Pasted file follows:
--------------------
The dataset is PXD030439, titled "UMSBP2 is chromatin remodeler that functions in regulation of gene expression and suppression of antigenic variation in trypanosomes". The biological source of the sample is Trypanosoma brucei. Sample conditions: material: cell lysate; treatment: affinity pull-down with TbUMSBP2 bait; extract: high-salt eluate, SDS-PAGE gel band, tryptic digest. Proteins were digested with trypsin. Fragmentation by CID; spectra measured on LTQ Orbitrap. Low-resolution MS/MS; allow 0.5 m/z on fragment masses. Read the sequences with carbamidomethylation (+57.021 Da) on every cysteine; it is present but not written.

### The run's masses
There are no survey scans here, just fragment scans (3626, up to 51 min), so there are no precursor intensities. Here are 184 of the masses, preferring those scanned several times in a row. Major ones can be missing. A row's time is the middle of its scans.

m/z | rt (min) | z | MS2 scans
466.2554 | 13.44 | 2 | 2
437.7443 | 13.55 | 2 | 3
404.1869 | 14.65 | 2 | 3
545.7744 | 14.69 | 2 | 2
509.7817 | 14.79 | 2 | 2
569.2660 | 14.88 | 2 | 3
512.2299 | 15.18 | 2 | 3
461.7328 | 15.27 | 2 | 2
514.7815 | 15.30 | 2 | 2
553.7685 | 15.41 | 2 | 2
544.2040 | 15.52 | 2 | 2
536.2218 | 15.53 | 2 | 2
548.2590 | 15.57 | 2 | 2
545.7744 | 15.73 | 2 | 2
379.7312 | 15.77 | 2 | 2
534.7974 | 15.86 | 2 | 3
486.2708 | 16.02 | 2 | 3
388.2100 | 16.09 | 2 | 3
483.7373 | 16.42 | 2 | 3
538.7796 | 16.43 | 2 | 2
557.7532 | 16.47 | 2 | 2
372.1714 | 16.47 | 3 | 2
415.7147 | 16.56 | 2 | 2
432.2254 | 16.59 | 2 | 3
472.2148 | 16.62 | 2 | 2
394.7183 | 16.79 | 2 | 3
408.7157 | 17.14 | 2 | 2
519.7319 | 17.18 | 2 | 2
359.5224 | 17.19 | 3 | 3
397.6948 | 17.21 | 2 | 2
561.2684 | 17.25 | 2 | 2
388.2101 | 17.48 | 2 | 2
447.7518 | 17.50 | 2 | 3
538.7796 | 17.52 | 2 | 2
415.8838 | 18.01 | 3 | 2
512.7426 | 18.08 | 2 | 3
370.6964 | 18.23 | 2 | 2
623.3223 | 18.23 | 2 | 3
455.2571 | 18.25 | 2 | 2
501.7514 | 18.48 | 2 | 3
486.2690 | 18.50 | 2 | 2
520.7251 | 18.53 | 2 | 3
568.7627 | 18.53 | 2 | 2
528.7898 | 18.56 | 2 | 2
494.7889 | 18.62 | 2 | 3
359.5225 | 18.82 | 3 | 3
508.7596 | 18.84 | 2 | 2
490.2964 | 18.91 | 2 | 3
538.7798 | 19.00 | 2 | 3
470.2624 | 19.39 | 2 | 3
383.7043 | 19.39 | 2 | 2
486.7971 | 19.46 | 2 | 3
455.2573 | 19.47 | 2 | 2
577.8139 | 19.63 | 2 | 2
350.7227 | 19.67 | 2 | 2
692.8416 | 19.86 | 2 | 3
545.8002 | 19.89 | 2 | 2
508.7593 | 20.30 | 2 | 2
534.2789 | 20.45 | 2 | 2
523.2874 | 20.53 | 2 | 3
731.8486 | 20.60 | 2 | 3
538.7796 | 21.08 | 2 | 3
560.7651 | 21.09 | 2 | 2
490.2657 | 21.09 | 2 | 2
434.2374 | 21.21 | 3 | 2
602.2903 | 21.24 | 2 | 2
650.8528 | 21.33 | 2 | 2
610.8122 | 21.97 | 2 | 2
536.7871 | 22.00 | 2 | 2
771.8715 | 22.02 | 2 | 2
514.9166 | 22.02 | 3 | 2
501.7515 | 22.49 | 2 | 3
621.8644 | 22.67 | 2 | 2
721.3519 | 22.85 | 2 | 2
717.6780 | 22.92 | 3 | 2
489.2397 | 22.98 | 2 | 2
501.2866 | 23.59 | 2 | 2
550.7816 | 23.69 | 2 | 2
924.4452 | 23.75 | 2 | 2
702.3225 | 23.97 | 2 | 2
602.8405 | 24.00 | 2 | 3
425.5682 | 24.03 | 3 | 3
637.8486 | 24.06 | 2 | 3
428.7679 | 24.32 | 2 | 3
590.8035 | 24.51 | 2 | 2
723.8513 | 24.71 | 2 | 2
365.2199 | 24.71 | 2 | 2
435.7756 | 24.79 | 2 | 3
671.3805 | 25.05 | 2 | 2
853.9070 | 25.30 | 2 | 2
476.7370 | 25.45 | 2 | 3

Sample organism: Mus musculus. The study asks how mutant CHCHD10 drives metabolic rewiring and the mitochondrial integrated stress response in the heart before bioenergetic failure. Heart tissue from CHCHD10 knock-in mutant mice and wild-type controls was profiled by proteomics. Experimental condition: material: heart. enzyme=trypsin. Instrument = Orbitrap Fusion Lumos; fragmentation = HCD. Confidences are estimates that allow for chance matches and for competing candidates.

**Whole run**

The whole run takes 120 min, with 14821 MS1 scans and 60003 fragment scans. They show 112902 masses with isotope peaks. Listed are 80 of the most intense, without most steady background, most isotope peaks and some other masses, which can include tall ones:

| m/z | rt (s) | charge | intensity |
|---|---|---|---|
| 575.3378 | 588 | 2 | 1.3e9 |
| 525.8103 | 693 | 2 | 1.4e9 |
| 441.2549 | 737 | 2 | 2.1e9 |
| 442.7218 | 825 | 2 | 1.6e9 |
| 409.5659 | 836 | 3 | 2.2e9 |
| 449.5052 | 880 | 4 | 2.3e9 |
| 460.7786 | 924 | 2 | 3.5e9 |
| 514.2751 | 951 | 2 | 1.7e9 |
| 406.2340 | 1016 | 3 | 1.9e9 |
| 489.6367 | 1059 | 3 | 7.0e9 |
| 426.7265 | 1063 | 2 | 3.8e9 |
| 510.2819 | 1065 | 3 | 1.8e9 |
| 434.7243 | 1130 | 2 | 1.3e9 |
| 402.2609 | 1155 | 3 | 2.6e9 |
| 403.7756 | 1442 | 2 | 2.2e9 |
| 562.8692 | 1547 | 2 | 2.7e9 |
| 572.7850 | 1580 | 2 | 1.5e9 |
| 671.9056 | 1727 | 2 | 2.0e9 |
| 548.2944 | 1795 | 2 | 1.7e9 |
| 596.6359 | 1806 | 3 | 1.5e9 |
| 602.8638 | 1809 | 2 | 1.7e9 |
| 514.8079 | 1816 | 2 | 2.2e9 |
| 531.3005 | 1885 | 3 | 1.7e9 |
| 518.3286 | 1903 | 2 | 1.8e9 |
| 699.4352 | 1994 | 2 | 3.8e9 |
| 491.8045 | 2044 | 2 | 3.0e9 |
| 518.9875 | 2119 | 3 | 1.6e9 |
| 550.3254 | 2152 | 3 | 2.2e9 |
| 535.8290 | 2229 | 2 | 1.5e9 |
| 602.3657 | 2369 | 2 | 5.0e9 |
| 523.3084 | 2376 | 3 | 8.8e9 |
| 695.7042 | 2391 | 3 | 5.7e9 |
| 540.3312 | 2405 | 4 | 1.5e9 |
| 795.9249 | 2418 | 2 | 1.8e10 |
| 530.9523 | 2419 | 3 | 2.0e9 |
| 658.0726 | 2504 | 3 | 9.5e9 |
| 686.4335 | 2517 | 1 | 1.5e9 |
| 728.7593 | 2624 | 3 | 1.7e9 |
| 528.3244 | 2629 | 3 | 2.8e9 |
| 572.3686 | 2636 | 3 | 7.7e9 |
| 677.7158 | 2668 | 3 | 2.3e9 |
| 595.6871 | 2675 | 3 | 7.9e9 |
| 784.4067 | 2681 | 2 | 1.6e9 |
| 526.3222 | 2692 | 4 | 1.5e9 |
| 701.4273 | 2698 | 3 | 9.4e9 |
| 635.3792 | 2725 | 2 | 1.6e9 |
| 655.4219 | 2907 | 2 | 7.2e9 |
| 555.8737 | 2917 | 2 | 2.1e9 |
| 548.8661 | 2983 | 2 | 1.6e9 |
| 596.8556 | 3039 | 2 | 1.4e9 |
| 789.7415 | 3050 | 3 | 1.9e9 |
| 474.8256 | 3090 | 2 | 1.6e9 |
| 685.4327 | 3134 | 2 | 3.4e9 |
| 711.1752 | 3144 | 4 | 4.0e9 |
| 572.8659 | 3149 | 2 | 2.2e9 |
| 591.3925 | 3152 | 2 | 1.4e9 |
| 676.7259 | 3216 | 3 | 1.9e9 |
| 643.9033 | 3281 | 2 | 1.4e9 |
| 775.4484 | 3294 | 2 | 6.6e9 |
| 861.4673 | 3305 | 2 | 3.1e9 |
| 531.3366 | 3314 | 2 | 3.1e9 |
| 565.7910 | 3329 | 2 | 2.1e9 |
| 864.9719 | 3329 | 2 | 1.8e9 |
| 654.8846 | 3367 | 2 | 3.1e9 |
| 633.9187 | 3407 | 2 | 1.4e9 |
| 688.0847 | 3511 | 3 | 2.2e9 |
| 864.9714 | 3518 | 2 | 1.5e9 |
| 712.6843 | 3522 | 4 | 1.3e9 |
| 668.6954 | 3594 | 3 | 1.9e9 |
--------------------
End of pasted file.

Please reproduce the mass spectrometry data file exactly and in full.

The dataset is PXD030439, titled "UMSBP2 is chromatin remodeler that functions in regulation of gene expression and suppression of antigenic variation in trypanosomes". The biological source of the sample is Trypanosoma brucei. Sample conditions: material: cell lysate; treatment: affinity pull-down with TbUMSBP2 bait; extract: high-salt eluate, SDS-PAGE gel band, tryptic digest. Proteins were digested with trypsin. Fragmentation by CID; spectra measured on LTQ Orbitrap. Low-resolution MS/MS; allow 0.5 m/z on fragment masses. Read the sequences with carbamidomethylation (+57.021 Da) on every cysteine; it is present but not written.

### The run's masses
There are no survey scans here, just fragment scans (3626, up to 51 min), so there are no precursor intensities. Here are 184 of the masses, preferring those scanned several times in a row. Major ones can be missing. A row's time is the middle of its scans.

m/z | rt (min) | z | MS2 scans
466.2554 | 13.44 | 2 | 2
437.7443 | 13.55 | 2 | 3
404.1869 | 14.65 | 2 | 3
545.7744 | 14.69 | 2 | 2
509.7817 | 14.79 | 2 | 2
569.2660 | 14.88 | 2 | 3
512.2299 | 15.18 | 2 | 3
461.7328 | 15.27 | 2 | 2
514.7815 | 15.30 | 2 | 2
553.7685 | 15.41 | 2 | 2
544.2040 | 15.52 | 2 | 2
536.2218 | 15.53 | 2 | 2
548.2590 | 15.57 | 2 | 2
545.7744 | 15.73 | 2 | 2
379.7312 | 15.77 | 2 | 2
534.7974 | 15.86 | 2 | 3
486.2708 | 16.02 | 2 | 3
388.2100 | 16.09 | 2 | 3
483.7373 | 16.42 | 2 | 3
538.7796 | 16.43 | 2 | 2
557.7532 | 16.47 | 2 | 2
372.1714 | 16.47 | 3 | 2
415.7147 | 16.56 | 2 | 2
432.2254 | 16.59 | 2 | 3
472.2148 | 16.62 | 2 | 2
394.7183 | 16.79 | 2 | 3
408.7157 | 17.14 | 2 | 2
519.7319 | 17.18 | 2 | 2
359.5224 | 17.19 | 3 | 3
397.6948 | 17.21 | 2 | 2
561.2684 | 17.25 | 2 | 2
388.2101 | 17.48 | 2 | 2
447.7518 | 17.50 | 2 | 3
538.7796 | 17.52 | 2 | 2
415.8838 | 18.01 | 3 | 2
512.7426 | 18.08 | 2 | 3
370.6964 | 18.23 | 2 | 2
623.3223 | 18.23 | 2 | 3
455.2571 | 18.25 | 2 | 2
501.7514 | 18.48 | 2 | 3
486.2690 | 18.50 | 2 | 2
520.7251 | 18.53 | 2 | 3
568.7627 | 18.53 | 2 | 2
528.7898 | 18.56 | 2 | 2
494.7889 | 18.62 | 2 | 3
359.5225 | 18.82 | 3 | 3
508.7596 | 18.84 | 2 | 2
490.2964 | 18.91 | 2 | 3
538.7798 | 19.00 | 2 | 3
470.2624 | 19.39 | 2 | 3
383.7043 | 19.39 | 2 | 2
486.7971 | 19.46 | 2 | 3
455.2573 | 19.47 | 2 | 2
577.8139 | 19.63 | 2 | 2
350.7227 | 19.67 | 2 | 2
692.8416 | 19.86 | 2 | 3
545.8002 | 19.89 | 2 | 2
508.7593 | 20.30 | 2 | 2
534.2789 | 20.45 | 2 | 2
523.2874 | 20.53 | 2 | 3
731.8486 | 20.60 | 2 | 3
538.7796 | 21.08 | 2 | 3
560.7651 | 21.09 | 2 | 2
490.2657 | 21.09 | 2 | 2
434.2374 | 21.21 | 3 | 2
602.2903 | 21.24 | 2 | 2
650.8528 | 21.33 | 2 | 2
610.8122 | 21.97 | 2 | 2
536.7871 | 22.00 | 2 | 2
771.8715 | 22.02 | 2 | 2
514.9166 | 22.02 | 3 | 2
501.7515 | 22.49 | 2 | 3
621.8644 | 22.67 | 2 | 2
721.3519 | 22.85 | 2 | 2
717.6780 | 22.92 | 3 | 2
489.2397 | 22.98 | 2 | 2
501.2866 | 23.59 | 2 | 2
550.7816 | 23.69 | 2 | 2
924.4452 | 23.75 | 2 | 2
702.3225 | 23.97 | 2 | 2
602.8405 | 24.00 | 2 | 3
425.5682 | 24.03 | 3 | 3
637.8486 | 24.06 | 2 | 3
428.7679 | 24.32 | 2 | 3
590.8035 | 24.51 | 2 | 2
723.8513 | 24.71 | 2 | 2
365.2199 | 24.71 | 2 | 2
435.7756 | 24.79 | 2 | 3
671.3805 | 25.05 | 2 | 2
853.9070 | 25.30 | 2 | 2
476.7370 | 25.45 | 2 | 3

Sample organism: Mus musculus. The study asks how mutant CHCHD10 drives metabolic rewiring and the mitochondrial integrated stress response in the heart before bioenergetic failure. Heart tissue from CHCHD10 knock-in mutant mice and wild-type controls was profiled by proteomics. Experimental condition: material: heart. enzyme=trypsin. Instrument = Orbitrap Fusion Lumos; fragmentation = HCD. Confidences are estimates that allow for chance matches and for competing candidates.

**Whole run**

The whole run takes 120 min, with 14821 MS1 scans and 60003 fragment scans. They show 112902 masses with isotope peaks. Listed are 80 of the most intense, without most steady background, most isotope peaks and some other masses, which can include tall ones:

| m/z | rt (s) | charge | intensity |
|---|---|---|---|
| 575.3378 | 588 | 2 | 1.3e9 |
| 525.8103 | 693 | 2 | 1.4e9 |
| 441.2549 | 737 | 2 | 2.1e9 |
| 442.7218 | 825 | 2 | 1.6e9 |
| 409.5659 | 836 | 3 | 2.2e9 |
| 449.5052 | 880 | 4 | 2.3e9 |
| 460.7786 | 924 | 2 | 3.5e9 |
| 514.2751 | 951 | 2 | 1.7e9 |
| 406.2340 | 1016 | 3 | 1.9e9 |
| 489.6367 | 1059 | 3 | 7.0e9 |
| 426.7265 | 1063 | 2 | 3.8e9 |
| 510.2819 | 1065 | 3 | 1.8e9 |
| 434.7243 | 1130 | 2 | 1.3e9 |
| 402.2609 | 1155 | 3 | 2.6e9 |
| 403.7756 | 1442 | 2 | 2.2e9 |
| 562.8692 | 1547 | 2 | 2.7e9 |
| 572.7850 | 1580 | 2 | 1.5e9 |
| 671.9056 | 1727 | 2 | 2.0e9 |
| 548.2944 | 1795 | 2 | 1.7e9 |
| 596.6359 | 1806 | 3 | 1.5e9 |
| 602.8638 | 1809 | 2 | 1.7e9 |
| 514.8079 | 1816 | 2 | 2.2e9 |
| 531.3005 | 1885 | 3 | 1.7e9 |
| 518.3286 | 1903 | 2 | 1.8e9 |
| 699.4352 | 1994 | 2 | 3.8e9 |
| 491.8045 | 2044 | 2 | 3.0e9 |
| 518.9875 | 2119 | 3 | 1.6e9 |
| 550.3254 | 2152 | 3 | 2.2e9 |
| 535.8290 | 2229 | 2 | 1.5e9 |
| 602.3657 | 2369 | 2 | 5.0e9 |
| 523.3084 | 2376 | 3 | 8.8e9 |
| 695.7042 | 2391 | 3 | 5.7e9 |
| 540.3312 | 2405 | 4 | 1.5e9 |
| 795.9249 | 2418 | 2 | 1.8e10 |
| 530.9523 | 2419 | 3 | 2.0e9 |
| 658.0726 | 2504 | 3 | 9.5e9 |
| 686.4335 | 2517 | 1 | 1.5e9 |
| 728.7593 | 2624 | 3 | 1.7e9 |
| 528.3244 | 2629 | 3 | 2.8e9 |
| 572.3686 | 2636 | 3 | 7.7e9 |
| 677.7158 | 2668 | 3 | 2.3e9 |
| 595.6871 | 2675 | 3 | 7.9e9 |
| 784.4067 | 2681 | 2 | 1.6e9 |
| 526.3222 | 2692 | 4 | 1.5e9 |
| 701.4273 | 2698 | 3 | 9.4e9 |
| 635.3792 | 2725 | 2 | 1.6e9 |
| 655.4219 | 2907 | 2 | 7.2e9 |
| 555.8737 | 2917 | 2 | 2.1e9 |
| 548.8661 | 2983 | 2 | 1.6e9 |
| 596.8556 | 3039 | 2 | 1.4e9 |
| 789.7415 | 3050 | 3 | 1.9e9 |
| 474.8256 | 3090 | 2 | 1.6e9 |
| 685.4327 | 3134 | 2 | 3.4e9 |
| 711.1752 | 3144 | 4 | 4.0e9 |
| 572.8659 | 3149 | 2 | 2.2e9 |
| 591.3925 | 3152 | 2 | 1.4e9 |
| 676.7259 | 3216 | 3 | 1.9e9 |
| 643.9033 | 3281 | 2 | 1.4e9 |
| 775.4484 | 3294 | 2 | 6.6e9 |
| 861.4673 | 3305 | 2 | 3.1e9 |
| 531.3366 | 3314 | 2 | 3.1e9 |
| 565.7910 | 3329 | 2 | 2.1e9 |
| 864.9719 | 3329 | 2 | 1.8e9 |
| 654.8846 | 3367 | 2 | 3.1e9 |
| 633.9187 | 3407 | 2 | 1.4e9 |
| 688.0847 | 3511 | 3 | 2.2e9 |
| 864.9714 | 3518 | 2 | 1.5e9 |
| 712.6843 | 3522 | 4 | 1.3e9 |
| 668.6954 | 3594 | 3 | 1.9e9 |